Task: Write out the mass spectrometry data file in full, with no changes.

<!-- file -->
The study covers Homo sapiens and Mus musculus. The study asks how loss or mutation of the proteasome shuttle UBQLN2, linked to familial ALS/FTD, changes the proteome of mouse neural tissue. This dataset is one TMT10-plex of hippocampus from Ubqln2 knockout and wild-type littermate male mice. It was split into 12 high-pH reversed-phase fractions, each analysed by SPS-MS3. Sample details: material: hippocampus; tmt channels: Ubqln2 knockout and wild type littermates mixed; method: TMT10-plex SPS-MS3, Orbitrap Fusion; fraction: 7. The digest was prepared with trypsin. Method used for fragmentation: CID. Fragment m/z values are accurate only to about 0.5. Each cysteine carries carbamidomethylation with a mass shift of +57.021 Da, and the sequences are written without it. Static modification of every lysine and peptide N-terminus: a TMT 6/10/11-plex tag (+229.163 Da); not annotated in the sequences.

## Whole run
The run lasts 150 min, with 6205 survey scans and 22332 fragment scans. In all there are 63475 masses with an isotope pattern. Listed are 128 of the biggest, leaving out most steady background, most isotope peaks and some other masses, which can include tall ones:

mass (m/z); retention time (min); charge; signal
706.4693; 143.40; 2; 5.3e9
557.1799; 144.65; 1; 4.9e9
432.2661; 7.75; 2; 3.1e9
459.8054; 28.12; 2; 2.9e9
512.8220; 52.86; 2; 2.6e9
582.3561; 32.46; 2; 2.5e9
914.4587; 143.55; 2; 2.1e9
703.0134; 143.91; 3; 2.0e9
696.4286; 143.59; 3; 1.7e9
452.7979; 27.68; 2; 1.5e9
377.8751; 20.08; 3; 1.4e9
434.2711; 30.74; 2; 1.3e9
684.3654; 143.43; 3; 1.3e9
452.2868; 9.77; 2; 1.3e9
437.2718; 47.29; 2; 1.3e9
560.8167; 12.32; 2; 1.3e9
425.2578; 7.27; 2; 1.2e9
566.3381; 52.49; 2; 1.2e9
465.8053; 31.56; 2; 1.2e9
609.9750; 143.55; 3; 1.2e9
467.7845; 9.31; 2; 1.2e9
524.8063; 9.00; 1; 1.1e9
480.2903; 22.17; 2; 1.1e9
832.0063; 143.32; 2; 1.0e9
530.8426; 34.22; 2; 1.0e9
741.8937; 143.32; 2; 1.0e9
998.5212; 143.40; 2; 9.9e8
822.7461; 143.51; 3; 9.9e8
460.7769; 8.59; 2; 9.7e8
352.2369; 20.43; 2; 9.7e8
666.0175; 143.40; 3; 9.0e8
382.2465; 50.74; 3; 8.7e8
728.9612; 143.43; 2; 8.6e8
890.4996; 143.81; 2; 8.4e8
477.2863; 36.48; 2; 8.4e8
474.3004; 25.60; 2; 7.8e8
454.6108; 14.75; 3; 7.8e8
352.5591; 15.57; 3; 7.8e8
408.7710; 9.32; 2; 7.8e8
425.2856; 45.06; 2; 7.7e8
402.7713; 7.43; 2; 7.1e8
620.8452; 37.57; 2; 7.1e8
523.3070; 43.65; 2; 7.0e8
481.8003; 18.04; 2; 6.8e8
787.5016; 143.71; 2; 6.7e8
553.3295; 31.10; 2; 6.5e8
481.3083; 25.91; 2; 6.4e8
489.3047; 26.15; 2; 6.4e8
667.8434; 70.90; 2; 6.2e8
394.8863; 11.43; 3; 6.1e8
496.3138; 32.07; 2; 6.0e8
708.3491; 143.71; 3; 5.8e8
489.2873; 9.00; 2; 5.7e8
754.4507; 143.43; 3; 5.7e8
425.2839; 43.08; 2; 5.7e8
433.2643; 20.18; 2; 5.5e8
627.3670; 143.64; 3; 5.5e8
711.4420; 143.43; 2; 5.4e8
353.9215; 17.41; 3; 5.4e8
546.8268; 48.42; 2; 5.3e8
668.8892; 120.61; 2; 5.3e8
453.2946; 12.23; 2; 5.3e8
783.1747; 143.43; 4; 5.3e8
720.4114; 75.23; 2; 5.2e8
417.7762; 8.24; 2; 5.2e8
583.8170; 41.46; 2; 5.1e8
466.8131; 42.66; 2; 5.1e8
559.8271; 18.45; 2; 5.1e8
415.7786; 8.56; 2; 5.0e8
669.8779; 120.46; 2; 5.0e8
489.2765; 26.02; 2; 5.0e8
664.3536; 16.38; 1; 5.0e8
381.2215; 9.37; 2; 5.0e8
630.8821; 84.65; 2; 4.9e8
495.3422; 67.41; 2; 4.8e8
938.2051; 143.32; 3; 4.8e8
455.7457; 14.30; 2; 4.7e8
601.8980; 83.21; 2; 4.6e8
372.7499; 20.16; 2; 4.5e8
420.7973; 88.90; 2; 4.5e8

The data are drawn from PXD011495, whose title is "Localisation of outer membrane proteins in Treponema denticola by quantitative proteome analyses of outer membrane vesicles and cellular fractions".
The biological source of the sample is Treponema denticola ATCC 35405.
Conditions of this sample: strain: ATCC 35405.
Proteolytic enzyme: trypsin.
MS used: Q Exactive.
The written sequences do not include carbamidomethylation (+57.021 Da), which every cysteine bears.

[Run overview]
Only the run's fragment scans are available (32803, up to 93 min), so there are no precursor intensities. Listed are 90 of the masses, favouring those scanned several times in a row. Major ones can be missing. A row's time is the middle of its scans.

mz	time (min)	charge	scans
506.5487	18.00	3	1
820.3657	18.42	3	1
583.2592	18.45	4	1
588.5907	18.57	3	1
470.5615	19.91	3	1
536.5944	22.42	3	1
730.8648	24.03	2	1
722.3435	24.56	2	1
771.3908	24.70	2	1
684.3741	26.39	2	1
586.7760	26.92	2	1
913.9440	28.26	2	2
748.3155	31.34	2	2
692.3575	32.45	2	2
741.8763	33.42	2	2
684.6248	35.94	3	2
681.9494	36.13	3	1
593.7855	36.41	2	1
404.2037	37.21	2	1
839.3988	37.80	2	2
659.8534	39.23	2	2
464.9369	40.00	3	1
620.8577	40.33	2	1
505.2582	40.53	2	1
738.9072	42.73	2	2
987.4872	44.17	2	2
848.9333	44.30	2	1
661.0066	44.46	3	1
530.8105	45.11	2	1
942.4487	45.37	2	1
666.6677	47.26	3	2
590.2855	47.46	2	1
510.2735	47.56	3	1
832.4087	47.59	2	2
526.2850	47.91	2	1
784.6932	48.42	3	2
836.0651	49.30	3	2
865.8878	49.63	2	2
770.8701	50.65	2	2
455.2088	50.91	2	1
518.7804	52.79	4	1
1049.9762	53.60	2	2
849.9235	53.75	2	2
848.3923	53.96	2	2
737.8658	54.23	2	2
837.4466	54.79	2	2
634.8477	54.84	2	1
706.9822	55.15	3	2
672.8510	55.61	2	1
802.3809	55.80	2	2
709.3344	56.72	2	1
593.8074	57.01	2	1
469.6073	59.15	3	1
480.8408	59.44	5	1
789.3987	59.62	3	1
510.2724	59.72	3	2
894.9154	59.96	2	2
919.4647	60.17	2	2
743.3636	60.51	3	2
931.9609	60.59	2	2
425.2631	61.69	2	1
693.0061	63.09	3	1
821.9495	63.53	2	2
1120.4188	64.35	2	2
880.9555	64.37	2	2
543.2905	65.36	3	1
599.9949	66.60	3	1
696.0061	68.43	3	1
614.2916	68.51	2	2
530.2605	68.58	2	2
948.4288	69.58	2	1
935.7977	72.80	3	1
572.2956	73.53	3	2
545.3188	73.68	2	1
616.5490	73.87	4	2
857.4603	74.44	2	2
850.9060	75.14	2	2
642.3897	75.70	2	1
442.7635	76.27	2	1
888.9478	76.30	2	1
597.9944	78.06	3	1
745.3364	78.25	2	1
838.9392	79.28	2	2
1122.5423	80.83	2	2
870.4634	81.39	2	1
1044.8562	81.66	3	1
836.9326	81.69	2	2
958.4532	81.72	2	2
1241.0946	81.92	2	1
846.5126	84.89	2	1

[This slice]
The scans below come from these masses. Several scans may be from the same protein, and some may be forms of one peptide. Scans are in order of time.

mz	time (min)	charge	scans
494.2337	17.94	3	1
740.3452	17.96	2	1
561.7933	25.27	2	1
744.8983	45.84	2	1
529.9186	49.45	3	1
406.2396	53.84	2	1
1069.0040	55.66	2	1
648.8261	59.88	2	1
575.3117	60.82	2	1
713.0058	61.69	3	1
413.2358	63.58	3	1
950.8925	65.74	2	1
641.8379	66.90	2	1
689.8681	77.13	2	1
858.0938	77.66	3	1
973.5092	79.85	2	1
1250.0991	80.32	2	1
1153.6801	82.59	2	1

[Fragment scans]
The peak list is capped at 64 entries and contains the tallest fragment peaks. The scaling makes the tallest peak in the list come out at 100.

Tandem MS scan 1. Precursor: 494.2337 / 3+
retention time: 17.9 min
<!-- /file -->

The study covers Homo sapiens and Mus musculus. The study asks how loss or mutation of the proteasome shuttle UBQLN2, linked to familial ALS/FTD, changes the proteome of mouse neural tissue. This dataset is one TMT10-plex of hippocampus from Ubqln2 knockout and wild-type littermate male mice. It was split into 12 high-pH reversed-phase fractions, each analysed by SPS-MS3. Sample details: material: hippocampus; tmt channels: Ubqln2 knockout and wild type littermates mixed; method: TMT10-plex SPS-MS3, Orbitrap Fusion; fraction: 7. The digest was prepared with trypsin. Method used for fragmentation: CID. Fragment m/z values are accurate only to about 0.5. Each cysteine carries carbamidomethylation with a mass shift of +57.021 Da, and the sequences are written without it. Static modification of every lysine and peptide N-terminus: a TMT 6/10/11-plex tag (+229.163 Da); not annotated in the sequences.

## Whole run
The run lasts 150 min, with 6205 survey scans and 22332 fragment scans. In all there are 63475 masses with an isotope pattern. Listed are 128 of the biggest, leaving out most steady background, most isotope peaks and some other masses, which can include tall ones:

mass (m/z); retention time (min); charge; signal
706.4693; 143.40; 2; 5.3e9
557.1799; 144.65; 1; 4.9e9
432.2661; 7.75; 2; 3.1e9
459.8054; 28.12; 2; 2.9e9
512.8220; 52.86; 2; 2.6e9
582.3561; 32.46; 2; 2.5e9
914.4587; 143.55; 2; 2.1e9
703.0134; 143.91; 3; 2.0e9
696.4286; 143.59; 3; 1.7e9
452.7979; 27.68; 2; 1.5e9
377.8751; 20.08; 3; 1.4e9
434.2711; 30.74; 2; 1.3e9
684.3654; 143.43; 3; 1.3e9
452.2868; 9.77; 2; 1.3e9
437.2718; 47.29; 2; 1.3e9
560.8167; 12.32; 2; 1.3e9
425.2578; 7.27; 2; 1.2e9
566.3381; 52.49; 2; 1.2e9
465.8053; 31.56; 2; 1.2e9
609.9750; 143.55; 3; 1.2e9
467.7845; 9.31; 2; 1.2e9
524.8063; 9.00; 1; 1.1e9
480.2903; 22.17; 2; 1.1e9
832.0063; 143.32; 2; 1.0e9
530.8426; 34.22; 2; 1.0e9
741.8937; 143.32; 2; 1.0e9
998.5212; 143.40; 2; 9.9e8
822.7461; 143.51; 3; 9.9e8
460.7769; 8.59; 2; 9.7e8
352.2369; 20.43; 2; 9.7e8
666.0175; 143.40; 3; 9.0e8
382.2465; 50.74; 3; 8.7e8
728.9612; 143.43; 2; 8.6e8
890.4996; 143.81; 2; 8.4e8
477.2863; 36.48; 2; 8.4e8
474.3004; 25.60; 2; 7.8e8
454.6108; 14.75; 3; 7.8e8
352.5591; 15.57; 3; 7.8e8
408.7710; 9.32; 2; 7.8e8
425.2856; 45.06; 2; 7.7e8
402.7713; 7.43; 2; 7.1e8
620.8452; 37.57; 2; 7.1e8
523.3070; 43.65; 2; 7.0e8
481.8003; 18.04; 2; 6.8e8
787.5016; 143.71; 2; 6.7e8
553.3295; 31.10; 2; 6.5e8
481.3083; 25.91; 2; 6.4e8
489.3047; 26.15; 2; 6.4e8
667.8434; 70.90; 2; 6.2e8
394.8863; 11.43; 3; 6.1e8
496.3138; 32.07; 2; 6.0e8
708.3491; 143.71; 3; 5.8e8
489.2873; 9.00; 2; 5.7e8
754.4507; 143.43; 3; 5.7e8
425.2839; 43.08; 2; 5.7e8
433.2643; 20.18; 2; 5.5e8
627.3670; 143.64; 3; 5.5e8
711.4420; 143.43; 2; 5.4e8
353.9215; 17.41; 3; 5.4e8
546.8268; 48.42; 2; 5.3e8
668.8892; 120.61; 2; 5.3e8
453.2946; 12.23; 2; 5.3e8
783.1747; 143.43; 4; 5.3e8
720.4114; 75.23; 2; 5.2e8
417.7762; 8.24; 2; 5.2e8
583.8170; 41.46; 2; 5.1e8
466.8131; 42.66; 2; 5.1e8
559.8271; 18.45; 2; 5.1e8
415.7786; 8.56; 2; 5.0e8
669.8779; 120.46; 2; 5.0e8
489.2765; 26.02; 2; 5.0e8
664.3536; 16.38; 1; 5.0e8
381.2215; 9.37; 2; 5.0e8
630.8821; 84.65; 2; 4.9e8
495.3422; 67.41; 2; 4.8e8
938.2051; 143.32; 3; 4.8e8
455.7457; 14.30; 2; 4.7e8
601.8980; 83.21; 2; 4.6e8
372.7499; 20.16; 2; 4.5e8
420.7973; 88.90; 2; 4.5e8

The data are drawn from PXD011495, whose title is "Localisation of outer membrane proteins in Treponema denticola by quantitative proteome analyses of outer membrane vesicles and cellular fractions".
The biological source of the sample is Treponema denticola ATCC 35405.
Conditions of this sample: strain: ATCC 35405.
Proteolytic enzyme: trypsin.
MS used: Q Exactive.
The written sequences do not include carbamidomethylation (+57.021 Da), which every cysteine bears.

[Run overview]
Only the run's fragment scans are available (32803, up to 93 min), so there are no precursor intensities. Listed are 90 of the masses, favouring those scanned several times in a row. Major ones can be missing. A row's time is the middle of its scans.

mz	time (min)	charge	scans
506.5487	18.00	3	1
820.3657	18.42	3	1
583.2592	18.45	4	1
588.5907	18.57	3	1
470.5615	19.91	3	1
536.5944	22.42	3	1
730.8648	24.03	2	1
722.3435	24.56	2	1
771.3908	24.70	2	1
684.3741	26.39	2	1
586.7760	26.92	2	1
913.9440	28.26	2	2
748.3155	31.34	2	2
692.3575	32.45	2	2
741.8763	33.42	2	2
684.6248	35.94	3	2
681.9494	36.13	3	1
593.7855	36.41	2	1
404.2037	37.21	2	1
839.3988	37.80	2	2
659.8534	39.23	2	2
464.9369	40.00	3	1
620.8577	40.33	2	1
505.2582	40.53	2	1
738.9072	42.73	2	2
987.4872	44.17	2	2
848.9333	44.30	2	1
661.0066	44.46	3	1
530.8105	45.11	2	1
942.4487	45.37	2	1
666.6677	47.26	3	2
590.2855	47.46	2	1
510.2735	47.56	3	1
832.4087	47.59	2	2
526.2850	47.91	2	1
784.6932	48.42	3	2
836.0651	49.30	3	2
865.8878	49.63	2	2
770.8701	50.65	2	2
455.2088	50.91	2	1
518.7804	52.79	4	1
1049.9762	53.60	2	2
849.9235	53.75	2	2
848.3923	53.96	2	2
737.8658	54.23	2	2
837.4466	54.79	2	2
634.8477	54.84	2	1
706.9822	55.15	3	2
672.8510	55.61	2	1
802.3809	55.80	2	2
709.3344	56.72	2	1
593.8074	57.01	2	1
469.6073	59.15	3	1
480.8408	59.44	5	1
789.3987	59.62	3	1
510.2724	59.72	3	2
894.9154	59.96	2	2
919.4647	60.17	2	2
743.3636	60.51	3	2
931.9609	60.59	2	2
425.2631	61.69	2	1
693.0061	63.09	3	1
821.9495	63.53	2	2
1120.4188	64.35	2	2
880.9555	64.37	2	2
543.2905	65.36	3	1
599.9949	66.60	3	1
696.0061	68.43	3	1
614.2916	68.51	2	2
530.2605	68.58	2	2
948.4288	69.58	2	1
935.7977	72.80	3	1
572.2956	73.53	3	2
545.3188	73.68	2	1
616.5490	73.87	4	2
857.4603	74.44	2	2
850.9060	75.14	2	2
642.3897	75.70	2	1
442.7635	76.27	2	1
888.9478	76.30	2	1
597.9944	78.06	3	1
745.3364	78.25	2	1
838.9392	79.28	2	2
1122.5423	80.83	2	2
870.4634	81.39	2	1
1044.8562	81.66	3	1
836.9326	81.69	2	2
958.4532	81.72	2	2
1241.0946	81.92	2	1
846.5126	84.89	2	1

[This slice]
The scans below come from these masses. Several scans may be from the same protein, and some may be forms of one peptide. Scans are in order of time.

mz	time (min)	charge	scans
494.2337	17.94	3	1
740.3452	17.96	2	1
561.7933	25.27	2	1
744.8983	45.84	2	1
529.9186	49.45	3	1
406.2396	53.84	2	1
1069.0040	55.66	2	1
648.8261	59.88	2	1
575.3117	60.82	2	1
713.0058	61.69	3	1
413.2358	63.58	3	1
950.8925	65.74	2	1
641.8379	66.90	2	1
689.8681	77.13	2	1
858.0938	77.66	3	1
973.5092	79.85	2	1
1250.0991	80.32	2	1
1153.6801	82.59	2	1

[Fragment scans]
The peak list is capped at 64 entries and contains the tallest fragment peaks. The scaling makes the tallest peak in the list come out at 100.

Tandem MS scan 1. Precursor: 494.2337 / 3+
retention time: 17.9 min